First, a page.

Alaska and Patagonia veteran Mark Westman had reported the presence of tied-up horses and bad-tempered gauchos at this location earlier in the season, so safe passage through such terrain provided an obvious morale boost to the duo. Approaching from the opposite end of town, my partner and I recognized the fiesta objective as a worthy one. My balaclava barely prevented frostbite on my ears as we narrowly avoided crashing our brake-less bicycles into soaking mobs of German hikers or swimming-pool sized puddles. This particular fiesta contained sufficient levels of meat and wine for everyone. But by eschewing the traditional methods such as potlucking or BYOB climbers leave little margin for error as they aim higher in these endeavors. As the damp grey forecast stretches on and folks continue to push the urban envelope, there is no telling what encounters with local culture, marathon card games, or thrice-read paperbacks will be next to make news. And though a change of weather might be nice, I can already feel myself atop Fitzroy under sunny skies, longing for my next run-in with the neighborhood gaucho.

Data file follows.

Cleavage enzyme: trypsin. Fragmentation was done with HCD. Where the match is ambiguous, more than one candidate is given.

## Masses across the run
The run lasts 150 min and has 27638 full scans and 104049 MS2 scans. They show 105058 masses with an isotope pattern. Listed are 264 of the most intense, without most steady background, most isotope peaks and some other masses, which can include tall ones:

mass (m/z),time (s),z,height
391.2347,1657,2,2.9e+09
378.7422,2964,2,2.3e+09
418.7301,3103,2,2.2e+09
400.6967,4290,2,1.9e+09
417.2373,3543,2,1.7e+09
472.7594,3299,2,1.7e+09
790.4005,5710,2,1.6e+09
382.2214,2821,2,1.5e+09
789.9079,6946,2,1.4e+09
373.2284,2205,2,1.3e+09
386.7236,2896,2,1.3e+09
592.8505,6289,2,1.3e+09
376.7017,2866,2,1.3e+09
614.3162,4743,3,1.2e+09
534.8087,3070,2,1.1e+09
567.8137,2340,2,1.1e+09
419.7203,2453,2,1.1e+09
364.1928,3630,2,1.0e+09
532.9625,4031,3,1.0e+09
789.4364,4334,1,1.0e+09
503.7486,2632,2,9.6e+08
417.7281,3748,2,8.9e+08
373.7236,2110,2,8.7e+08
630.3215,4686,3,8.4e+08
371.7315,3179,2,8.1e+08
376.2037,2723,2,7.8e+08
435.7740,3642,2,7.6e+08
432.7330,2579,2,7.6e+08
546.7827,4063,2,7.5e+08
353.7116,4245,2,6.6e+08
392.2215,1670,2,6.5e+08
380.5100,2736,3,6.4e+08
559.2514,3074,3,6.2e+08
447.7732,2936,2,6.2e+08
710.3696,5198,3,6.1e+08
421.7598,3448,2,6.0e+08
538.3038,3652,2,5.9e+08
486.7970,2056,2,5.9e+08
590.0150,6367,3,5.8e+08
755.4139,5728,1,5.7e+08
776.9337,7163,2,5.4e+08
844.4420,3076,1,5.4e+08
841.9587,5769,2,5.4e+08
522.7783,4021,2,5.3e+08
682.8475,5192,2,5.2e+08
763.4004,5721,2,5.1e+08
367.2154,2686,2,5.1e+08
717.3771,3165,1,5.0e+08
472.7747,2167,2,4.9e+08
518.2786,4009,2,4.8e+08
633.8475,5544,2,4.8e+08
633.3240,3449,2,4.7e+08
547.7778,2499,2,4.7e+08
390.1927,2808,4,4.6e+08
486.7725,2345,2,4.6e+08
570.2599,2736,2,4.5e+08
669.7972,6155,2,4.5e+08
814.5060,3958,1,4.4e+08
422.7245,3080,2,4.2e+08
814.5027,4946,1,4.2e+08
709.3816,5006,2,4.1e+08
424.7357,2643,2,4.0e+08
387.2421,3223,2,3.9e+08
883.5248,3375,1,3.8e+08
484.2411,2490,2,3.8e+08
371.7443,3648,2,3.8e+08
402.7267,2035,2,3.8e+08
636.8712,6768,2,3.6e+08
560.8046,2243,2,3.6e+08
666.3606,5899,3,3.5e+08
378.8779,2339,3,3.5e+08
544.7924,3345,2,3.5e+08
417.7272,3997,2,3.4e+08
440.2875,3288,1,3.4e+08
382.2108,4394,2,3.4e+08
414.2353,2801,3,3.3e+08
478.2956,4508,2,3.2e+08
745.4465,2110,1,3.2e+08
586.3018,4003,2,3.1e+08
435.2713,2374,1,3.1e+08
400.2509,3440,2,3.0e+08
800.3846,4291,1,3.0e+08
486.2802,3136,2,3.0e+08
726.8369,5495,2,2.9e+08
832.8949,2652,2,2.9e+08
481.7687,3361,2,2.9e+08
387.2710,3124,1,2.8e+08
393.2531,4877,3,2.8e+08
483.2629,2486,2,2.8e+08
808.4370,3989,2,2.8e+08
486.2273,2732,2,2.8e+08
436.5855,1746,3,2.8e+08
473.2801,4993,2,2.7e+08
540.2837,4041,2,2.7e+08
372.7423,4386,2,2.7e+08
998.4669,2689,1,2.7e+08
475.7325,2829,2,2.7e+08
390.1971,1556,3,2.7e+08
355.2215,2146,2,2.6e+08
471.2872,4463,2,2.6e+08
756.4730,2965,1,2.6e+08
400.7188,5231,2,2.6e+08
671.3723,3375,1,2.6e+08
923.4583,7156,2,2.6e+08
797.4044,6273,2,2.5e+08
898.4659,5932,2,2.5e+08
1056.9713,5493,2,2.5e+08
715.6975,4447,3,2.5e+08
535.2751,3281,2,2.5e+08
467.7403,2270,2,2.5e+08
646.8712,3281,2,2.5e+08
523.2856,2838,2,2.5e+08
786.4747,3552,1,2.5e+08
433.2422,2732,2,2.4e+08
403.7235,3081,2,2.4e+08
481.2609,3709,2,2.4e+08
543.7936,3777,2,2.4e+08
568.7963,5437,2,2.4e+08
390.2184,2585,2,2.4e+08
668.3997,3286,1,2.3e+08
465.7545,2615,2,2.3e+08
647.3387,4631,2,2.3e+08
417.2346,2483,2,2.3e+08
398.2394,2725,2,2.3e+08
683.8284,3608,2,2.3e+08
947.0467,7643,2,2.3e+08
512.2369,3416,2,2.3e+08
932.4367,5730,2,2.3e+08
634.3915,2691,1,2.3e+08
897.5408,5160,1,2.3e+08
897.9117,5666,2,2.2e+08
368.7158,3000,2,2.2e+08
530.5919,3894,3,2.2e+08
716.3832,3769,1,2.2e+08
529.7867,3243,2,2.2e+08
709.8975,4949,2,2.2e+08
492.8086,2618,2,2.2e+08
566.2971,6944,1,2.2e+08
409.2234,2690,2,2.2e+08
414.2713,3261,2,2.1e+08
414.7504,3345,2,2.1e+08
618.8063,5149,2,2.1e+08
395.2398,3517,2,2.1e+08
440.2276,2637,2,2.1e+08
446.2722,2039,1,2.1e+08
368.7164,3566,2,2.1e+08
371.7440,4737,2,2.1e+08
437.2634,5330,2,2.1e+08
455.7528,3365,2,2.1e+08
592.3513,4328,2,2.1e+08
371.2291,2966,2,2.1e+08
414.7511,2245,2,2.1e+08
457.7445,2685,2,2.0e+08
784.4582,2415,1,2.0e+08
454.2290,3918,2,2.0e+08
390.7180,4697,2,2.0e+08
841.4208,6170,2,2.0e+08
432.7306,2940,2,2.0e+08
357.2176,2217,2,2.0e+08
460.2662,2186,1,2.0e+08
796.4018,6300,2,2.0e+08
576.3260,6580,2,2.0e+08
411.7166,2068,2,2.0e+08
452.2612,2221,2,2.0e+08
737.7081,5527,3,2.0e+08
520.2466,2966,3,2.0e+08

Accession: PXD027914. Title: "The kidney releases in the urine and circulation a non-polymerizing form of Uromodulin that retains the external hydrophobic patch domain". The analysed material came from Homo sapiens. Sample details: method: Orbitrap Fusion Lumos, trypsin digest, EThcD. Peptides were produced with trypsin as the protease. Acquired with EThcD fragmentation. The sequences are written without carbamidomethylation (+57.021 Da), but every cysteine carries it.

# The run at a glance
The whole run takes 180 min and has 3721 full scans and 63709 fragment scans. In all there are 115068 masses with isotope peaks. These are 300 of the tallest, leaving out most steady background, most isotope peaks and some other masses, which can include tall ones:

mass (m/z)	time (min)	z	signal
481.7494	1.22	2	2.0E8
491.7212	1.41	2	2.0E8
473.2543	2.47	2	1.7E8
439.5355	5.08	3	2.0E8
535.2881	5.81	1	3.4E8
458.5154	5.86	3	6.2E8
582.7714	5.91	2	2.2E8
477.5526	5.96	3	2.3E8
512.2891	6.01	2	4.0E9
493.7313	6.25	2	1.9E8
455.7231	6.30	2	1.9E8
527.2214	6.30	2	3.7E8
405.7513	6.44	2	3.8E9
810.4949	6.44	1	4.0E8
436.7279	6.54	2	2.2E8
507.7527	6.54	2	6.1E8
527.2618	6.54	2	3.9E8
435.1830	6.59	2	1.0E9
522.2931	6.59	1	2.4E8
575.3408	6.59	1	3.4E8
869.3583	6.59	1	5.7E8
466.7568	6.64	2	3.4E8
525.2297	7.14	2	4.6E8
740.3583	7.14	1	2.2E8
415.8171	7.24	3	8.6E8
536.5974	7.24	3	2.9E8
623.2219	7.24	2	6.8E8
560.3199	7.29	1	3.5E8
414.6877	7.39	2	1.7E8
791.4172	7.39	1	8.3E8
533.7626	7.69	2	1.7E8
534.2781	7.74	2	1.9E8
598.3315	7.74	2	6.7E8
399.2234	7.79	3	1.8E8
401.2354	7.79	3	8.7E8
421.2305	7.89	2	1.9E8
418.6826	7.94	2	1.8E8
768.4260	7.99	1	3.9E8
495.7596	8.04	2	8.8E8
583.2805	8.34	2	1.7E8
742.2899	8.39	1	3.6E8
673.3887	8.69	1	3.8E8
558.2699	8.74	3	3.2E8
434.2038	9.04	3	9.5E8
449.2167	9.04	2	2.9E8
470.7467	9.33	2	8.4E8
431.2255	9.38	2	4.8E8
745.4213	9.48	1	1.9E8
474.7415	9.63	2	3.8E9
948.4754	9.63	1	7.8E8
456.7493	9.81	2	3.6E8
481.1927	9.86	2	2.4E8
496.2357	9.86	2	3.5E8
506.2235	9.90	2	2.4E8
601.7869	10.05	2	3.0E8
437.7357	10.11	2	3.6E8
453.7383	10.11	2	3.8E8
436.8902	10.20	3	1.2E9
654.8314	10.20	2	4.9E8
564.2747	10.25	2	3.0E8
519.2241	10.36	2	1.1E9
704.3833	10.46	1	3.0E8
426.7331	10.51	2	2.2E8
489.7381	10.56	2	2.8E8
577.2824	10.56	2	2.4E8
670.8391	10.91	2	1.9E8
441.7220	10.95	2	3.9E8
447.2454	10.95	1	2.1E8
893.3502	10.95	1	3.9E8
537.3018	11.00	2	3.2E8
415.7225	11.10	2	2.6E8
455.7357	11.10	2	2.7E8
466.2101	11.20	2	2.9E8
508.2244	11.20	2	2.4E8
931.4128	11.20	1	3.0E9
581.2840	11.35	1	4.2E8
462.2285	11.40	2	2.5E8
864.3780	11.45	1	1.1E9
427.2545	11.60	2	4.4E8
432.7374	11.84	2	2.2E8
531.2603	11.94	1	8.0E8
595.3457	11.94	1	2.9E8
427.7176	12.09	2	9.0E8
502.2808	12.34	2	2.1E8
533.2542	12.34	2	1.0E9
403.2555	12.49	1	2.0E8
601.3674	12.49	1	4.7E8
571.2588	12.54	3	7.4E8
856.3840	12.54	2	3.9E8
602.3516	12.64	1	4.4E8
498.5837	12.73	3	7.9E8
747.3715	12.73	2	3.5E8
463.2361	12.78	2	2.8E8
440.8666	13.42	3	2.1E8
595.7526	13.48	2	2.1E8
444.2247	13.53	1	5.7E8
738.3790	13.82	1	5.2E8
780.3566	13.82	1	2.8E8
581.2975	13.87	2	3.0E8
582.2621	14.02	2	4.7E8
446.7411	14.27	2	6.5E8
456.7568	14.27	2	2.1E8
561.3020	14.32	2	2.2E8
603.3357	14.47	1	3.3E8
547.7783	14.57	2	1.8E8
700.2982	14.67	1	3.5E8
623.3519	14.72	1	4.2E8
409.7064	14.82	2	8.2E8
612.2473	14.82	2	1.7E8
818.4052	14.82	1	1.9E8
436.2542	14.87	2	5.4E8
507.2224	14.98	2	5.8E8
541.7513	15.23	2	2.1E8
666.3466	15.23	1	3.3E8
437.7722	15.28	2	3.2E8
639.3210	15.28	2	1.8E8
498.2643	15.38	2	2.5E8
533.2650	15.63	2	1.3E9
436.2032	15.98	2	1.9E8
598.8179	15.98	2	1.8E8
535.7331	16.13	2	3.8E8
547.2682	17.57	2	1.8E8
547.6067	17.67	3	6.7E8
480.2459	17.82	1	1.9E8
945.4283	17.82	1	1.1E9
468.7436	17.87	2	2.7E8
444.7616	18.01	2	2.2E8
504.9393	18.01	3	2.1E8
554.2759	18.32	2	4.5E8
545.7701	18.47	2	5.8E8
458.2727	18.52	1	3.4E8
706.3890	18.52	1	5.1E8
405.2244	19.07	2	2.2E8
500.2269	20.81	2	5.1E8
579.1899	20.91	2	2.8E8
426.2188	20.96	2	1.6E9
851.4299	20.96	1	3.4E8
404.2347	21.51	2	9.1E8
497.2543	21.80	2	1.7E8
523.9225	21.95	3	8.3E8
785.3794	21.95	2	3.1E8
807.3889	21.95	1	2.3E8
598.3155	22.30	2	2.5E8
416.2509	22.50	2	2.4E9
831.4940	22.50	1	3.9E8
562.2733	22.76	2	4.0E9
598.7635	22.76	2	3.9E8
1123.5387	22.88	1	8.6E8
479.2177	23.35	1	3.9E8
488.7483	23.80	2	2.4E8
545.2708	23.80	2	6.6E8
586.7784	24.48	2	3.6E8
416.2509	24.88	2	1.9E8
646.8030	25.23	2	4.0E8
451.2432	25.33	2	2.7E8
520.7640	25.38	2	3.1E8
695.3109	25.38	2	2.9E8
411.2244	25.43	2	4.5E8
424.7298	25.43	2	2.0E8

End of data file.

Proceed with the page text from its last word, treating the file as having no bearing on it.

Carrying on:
Sport climbing in the Madsen boulders, 2 minutes from town...


My friend Beckett... onsighting




Last Saturday was an eventful one for me. It began like so many other casual weekend mornings. Pink bunny slippers, oatmeal, a nice hot cup of tea, then a pleasant excursion around the neighborhood. And while I may have just been dreaming about bunny slippers, the scenery and location of the neighborhood certainly compensated for any lack of foot comfort. Our Friday bivy spot had been adjacent to a spring a small moraine pond, underneath the west faces of Guillamet, Mermoz, and Fitzroy (on the left).

We´d drifted off the previous evening eyeing those peaks, as well as the Cerro Torre and Cerro Pollone groups, to the West and South.